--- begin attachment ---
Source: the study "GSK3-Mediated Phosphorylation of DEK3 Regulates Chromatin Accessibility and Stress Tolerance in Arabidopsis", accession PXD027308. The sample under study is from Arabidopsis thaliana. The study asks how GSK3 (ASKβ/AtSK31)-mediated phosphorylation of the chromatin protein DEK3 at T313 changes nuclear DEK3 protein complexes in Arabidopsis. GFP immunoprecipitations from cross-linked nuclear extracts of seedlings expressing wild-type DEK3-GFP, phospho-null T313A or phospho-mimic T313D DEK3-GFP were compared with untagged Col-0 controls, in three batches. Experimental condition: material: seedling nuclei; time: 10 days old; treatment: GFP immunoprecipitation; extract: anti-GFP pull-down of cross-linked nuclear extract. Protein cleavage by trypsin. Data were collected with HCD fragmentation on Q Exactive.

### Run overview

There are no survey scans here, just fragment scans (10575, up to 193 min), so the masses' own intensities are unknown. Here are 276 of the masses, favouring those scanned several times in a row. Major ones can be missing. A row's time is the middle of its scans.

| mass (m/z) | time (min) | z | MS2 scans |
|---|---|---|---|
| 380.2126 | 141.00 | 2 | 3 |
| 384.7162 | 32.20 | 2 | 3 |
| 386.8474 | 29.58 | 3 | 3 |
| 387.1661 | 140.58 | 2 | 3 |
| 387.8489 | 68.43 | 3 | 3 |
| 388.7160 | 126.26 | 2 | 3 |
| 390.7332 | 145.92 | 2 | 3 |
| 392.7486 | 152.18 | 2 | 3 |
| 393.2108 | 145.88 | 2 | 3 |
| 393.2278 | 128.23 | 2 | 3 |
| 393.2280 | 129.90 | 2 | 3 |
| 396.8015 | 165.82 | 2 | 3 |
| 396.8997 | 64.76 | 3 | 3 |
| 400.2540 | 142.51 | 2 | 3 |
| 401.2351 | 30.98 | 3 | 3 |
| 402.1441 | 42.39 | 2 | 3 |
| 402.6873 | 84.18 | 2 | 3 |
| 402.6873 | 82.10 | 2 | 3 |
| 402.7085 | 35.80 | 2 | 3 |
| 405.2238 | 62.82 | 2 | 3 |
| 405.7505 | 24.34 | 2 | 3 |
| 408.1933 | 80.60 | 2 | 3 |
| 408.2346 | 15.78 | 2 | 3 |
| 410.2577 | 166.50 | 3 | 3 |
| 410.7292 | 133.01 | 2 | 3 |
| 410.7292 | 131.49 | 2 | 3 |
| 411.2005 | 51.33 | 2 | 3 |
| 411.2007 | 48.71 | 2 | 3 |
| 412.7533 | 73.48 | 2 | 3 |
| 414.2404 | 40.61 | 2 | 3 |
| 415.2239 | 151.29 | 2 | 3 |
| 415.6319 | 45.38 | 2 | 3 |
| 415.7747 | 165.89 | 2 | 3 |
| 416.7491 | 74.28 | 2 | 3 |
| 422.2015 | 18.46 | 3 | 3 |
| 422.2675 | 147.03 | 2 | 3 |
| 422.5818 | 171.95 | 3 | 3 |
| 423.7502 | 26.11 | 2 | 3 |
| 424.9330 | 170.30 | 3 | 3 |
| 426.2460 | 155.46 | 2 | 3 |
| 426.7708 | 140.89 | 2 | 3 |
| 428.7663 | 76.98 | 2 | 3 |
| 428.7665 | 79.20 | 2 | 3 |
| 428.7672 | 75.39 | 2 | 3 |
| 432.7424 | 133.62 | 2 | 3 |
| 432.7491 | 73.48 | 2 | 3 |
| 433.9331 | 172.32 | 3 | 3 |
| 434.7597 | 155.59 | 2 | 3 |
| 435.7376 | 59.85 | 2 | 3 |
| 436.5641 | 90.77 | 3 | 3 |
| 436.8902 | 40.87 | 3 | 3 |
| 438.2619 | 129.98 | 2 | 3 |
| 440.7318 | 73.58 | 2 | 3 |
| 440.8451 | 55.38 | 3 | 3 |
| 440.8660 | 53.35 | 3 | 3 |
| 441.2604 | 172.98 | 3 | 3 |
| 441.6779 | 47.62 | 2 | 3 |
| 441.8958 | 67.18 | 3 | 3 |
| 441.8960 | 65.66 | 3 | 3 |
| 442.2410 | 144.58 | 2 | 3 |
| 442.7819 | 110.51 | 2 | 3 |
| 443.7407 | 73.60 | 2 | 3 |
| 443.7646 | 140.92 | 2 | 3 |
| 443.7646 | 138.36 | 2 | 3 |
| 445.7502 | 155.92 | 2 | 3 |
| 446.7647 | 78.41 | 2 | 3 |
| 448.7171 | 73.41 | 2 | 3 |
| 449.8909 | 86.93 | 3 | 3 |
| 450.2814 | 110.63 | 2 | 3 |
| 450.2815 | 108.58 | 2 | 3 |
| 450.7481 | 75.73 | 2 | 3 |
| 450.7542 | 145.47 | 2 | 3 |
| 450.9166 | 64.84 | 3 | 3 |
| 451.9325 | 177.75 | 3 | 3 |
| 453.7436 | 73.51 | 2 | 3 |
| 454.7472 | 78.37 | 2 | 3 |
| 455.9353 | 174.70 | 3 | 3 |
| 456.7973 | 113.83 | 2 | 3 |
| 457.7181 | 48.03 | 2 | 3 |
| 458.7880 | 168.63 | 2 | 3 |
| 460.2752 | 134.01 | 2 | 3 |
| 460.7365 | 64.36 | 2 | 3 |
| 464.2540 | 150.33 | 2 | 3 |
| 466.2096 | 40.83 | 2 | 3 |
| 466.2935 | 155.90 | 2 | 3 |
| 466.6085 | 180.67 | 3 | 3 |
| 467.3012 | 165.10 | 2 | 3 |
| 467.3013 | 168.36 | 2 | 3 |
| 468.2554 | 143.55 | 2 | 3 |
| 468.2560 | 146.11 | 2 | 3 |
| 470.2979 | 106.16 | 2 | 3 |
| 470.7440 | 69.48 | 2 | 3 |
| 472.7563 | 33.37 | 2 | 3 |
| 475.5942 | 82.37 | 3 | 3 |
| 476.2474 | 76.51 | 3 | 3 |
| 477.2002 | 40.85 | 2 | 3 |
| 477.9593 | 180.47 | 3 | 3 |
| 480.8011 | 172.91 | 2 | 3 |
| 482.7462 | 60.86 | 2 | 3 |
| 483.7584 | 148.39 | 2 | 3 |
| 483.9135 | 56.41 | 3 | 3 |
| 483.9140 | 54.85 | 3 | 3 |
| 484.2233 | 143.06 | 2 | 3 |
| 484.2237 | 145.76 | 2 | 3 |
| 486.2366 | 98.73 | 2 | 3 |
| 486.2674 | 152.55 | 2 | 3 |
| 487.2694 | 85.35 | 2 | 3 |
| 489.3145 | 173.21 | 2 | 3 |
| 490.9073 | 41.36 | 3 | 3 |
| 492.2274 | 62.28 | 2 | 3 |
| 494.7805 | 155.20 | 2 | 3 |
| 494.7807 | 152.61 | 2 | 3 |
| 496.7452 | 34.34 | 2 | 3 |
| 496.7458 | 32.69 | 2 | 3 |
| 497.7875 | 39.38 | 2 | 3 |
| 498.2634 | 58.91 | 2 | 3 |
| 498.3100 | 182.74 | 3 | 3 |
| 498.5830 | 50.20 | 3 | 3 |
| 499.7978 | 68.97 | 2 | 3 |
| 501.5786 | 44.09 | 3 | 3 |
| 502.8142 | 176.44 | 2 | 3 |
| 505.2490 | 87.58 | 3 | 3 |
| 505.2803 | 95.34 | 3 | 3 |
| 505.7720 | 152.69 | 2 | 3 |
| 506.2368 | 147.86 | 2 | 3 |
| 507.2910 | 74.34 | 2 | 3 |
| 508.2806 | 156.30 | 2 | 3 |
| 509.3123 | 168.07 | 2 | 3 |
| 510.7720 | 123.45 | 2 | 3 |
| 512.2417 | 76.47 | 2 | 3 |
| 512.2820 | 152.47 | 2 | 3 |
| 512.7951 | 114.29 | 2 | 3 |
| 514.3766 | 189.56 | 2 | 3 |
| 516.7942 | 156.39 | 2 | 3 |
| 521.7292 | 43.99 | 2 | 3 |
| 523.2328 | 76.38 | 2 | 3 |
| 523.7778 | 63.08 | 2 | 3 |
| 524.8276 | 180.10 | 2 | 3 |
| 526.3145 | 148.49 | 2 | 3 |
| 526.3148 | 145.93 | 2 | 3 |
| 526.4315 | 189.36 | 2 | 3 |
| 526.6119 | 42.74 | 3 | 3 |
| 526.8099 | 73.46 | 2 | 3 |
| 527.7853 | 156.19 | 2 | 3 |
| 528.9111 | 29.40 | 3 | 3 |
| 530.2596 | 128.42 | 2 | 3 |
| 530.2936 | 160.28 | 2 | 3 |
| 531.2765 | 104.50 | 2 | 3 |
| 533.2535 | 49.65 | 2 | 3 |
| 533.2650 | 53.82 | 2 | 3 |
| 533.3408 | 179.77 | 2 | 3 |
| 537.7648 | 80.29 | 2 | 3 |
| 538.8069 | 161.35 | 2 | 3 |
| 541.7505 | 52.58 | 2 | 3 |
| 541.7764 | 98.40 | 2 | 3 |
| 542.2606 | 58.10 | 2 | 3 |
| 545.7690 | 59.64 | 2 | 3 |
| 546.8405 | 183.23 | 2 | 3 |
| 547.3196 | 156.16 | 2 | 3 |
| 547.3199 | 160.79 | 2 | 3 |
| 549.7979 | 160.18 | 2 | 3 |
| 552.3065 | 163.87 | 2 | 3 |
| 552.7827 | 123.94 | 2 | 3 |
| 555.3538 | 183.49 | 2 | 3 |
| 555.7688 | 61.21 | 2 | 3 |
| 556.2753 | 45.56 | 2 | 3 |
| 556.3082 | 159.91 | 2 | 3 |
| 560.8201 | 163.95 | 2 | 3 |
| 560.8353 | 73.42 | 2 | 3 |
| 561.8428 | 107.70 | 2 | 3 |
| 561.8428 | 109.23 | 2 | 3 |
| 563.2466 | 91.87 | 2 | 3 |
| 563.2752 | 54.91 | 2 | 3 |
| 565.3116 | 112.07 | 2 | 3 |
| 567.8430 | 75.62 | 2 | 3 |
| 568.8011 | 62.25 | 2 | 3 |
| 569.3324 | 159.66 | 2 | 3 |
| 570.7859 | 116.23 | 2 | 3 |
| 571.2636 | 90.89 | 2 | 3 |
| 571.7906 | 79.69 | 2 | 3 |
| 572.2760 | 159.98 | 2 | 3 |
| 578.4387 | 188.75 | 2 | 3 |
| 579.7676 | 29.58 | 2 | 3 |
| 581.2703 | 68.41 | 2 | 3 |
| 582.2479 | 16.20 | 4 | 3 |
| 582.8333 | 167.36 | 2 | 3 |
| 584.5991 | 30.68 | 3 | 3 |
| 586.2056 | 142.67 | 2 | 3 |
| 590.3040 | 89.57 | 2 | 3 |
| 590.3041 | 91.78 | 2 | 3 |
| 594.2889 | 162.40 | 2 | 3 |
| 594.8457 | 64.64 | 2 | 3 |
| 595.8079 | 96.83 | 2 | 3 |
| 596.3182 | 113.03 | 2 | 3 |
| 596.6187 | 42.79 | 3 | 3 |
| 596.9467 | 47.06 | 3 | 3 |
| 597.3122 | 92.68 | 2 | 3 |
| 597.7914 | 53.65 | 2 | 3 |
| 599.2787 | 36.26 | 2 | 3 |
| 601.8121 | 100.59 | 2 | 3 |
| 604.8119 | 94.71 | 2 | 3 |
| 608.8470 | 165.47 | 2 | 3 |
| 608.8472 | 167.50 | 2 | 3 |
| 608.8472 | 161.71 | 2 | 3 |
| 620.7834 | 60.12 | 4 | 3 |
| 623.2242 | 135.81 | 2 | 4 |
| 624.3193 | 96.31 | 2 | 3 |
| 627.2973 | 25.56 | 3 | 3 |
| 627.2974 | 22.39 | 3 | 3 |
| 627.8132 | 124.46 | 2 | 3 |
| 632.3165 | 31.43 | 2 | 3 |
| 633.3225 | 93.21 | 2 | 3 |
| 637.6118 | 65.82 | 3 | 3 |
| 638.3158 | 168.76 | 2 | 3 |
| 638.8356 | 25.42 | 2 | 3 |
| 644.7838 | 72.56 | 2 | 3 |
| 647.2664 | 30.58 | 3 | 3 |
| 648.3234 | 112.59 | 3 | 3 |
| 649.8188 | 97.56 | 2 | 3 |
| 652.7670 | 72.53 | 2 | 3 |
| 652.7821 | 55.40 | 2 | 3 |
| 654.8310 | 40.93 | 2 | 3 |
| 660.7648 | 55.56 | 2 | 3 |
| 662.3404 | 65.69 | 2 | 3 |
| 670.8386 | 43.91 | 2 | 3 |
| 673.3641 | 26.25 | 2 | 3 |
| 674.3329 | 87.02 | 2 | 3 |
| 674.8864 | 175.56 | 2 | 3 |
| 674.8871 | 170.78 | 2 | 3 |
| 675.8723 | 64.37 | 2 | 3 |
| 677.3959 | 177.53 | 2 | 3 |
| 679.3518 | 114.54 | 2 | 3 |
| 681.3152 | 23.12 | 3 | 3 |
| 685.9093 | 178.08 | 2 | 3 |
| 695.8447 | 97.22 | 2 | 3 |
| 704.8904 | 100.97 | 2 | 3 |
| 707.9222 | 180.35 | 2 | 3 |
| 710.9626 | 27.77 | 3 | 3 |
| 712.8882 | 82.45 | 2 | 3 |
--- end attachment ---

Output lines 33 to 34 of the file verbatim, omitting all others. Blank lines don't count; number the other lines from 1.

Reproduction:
| 411.2007 | 48.71 | 2 | 3 |
| 412.7533 | 73.48 | 2 | 3 |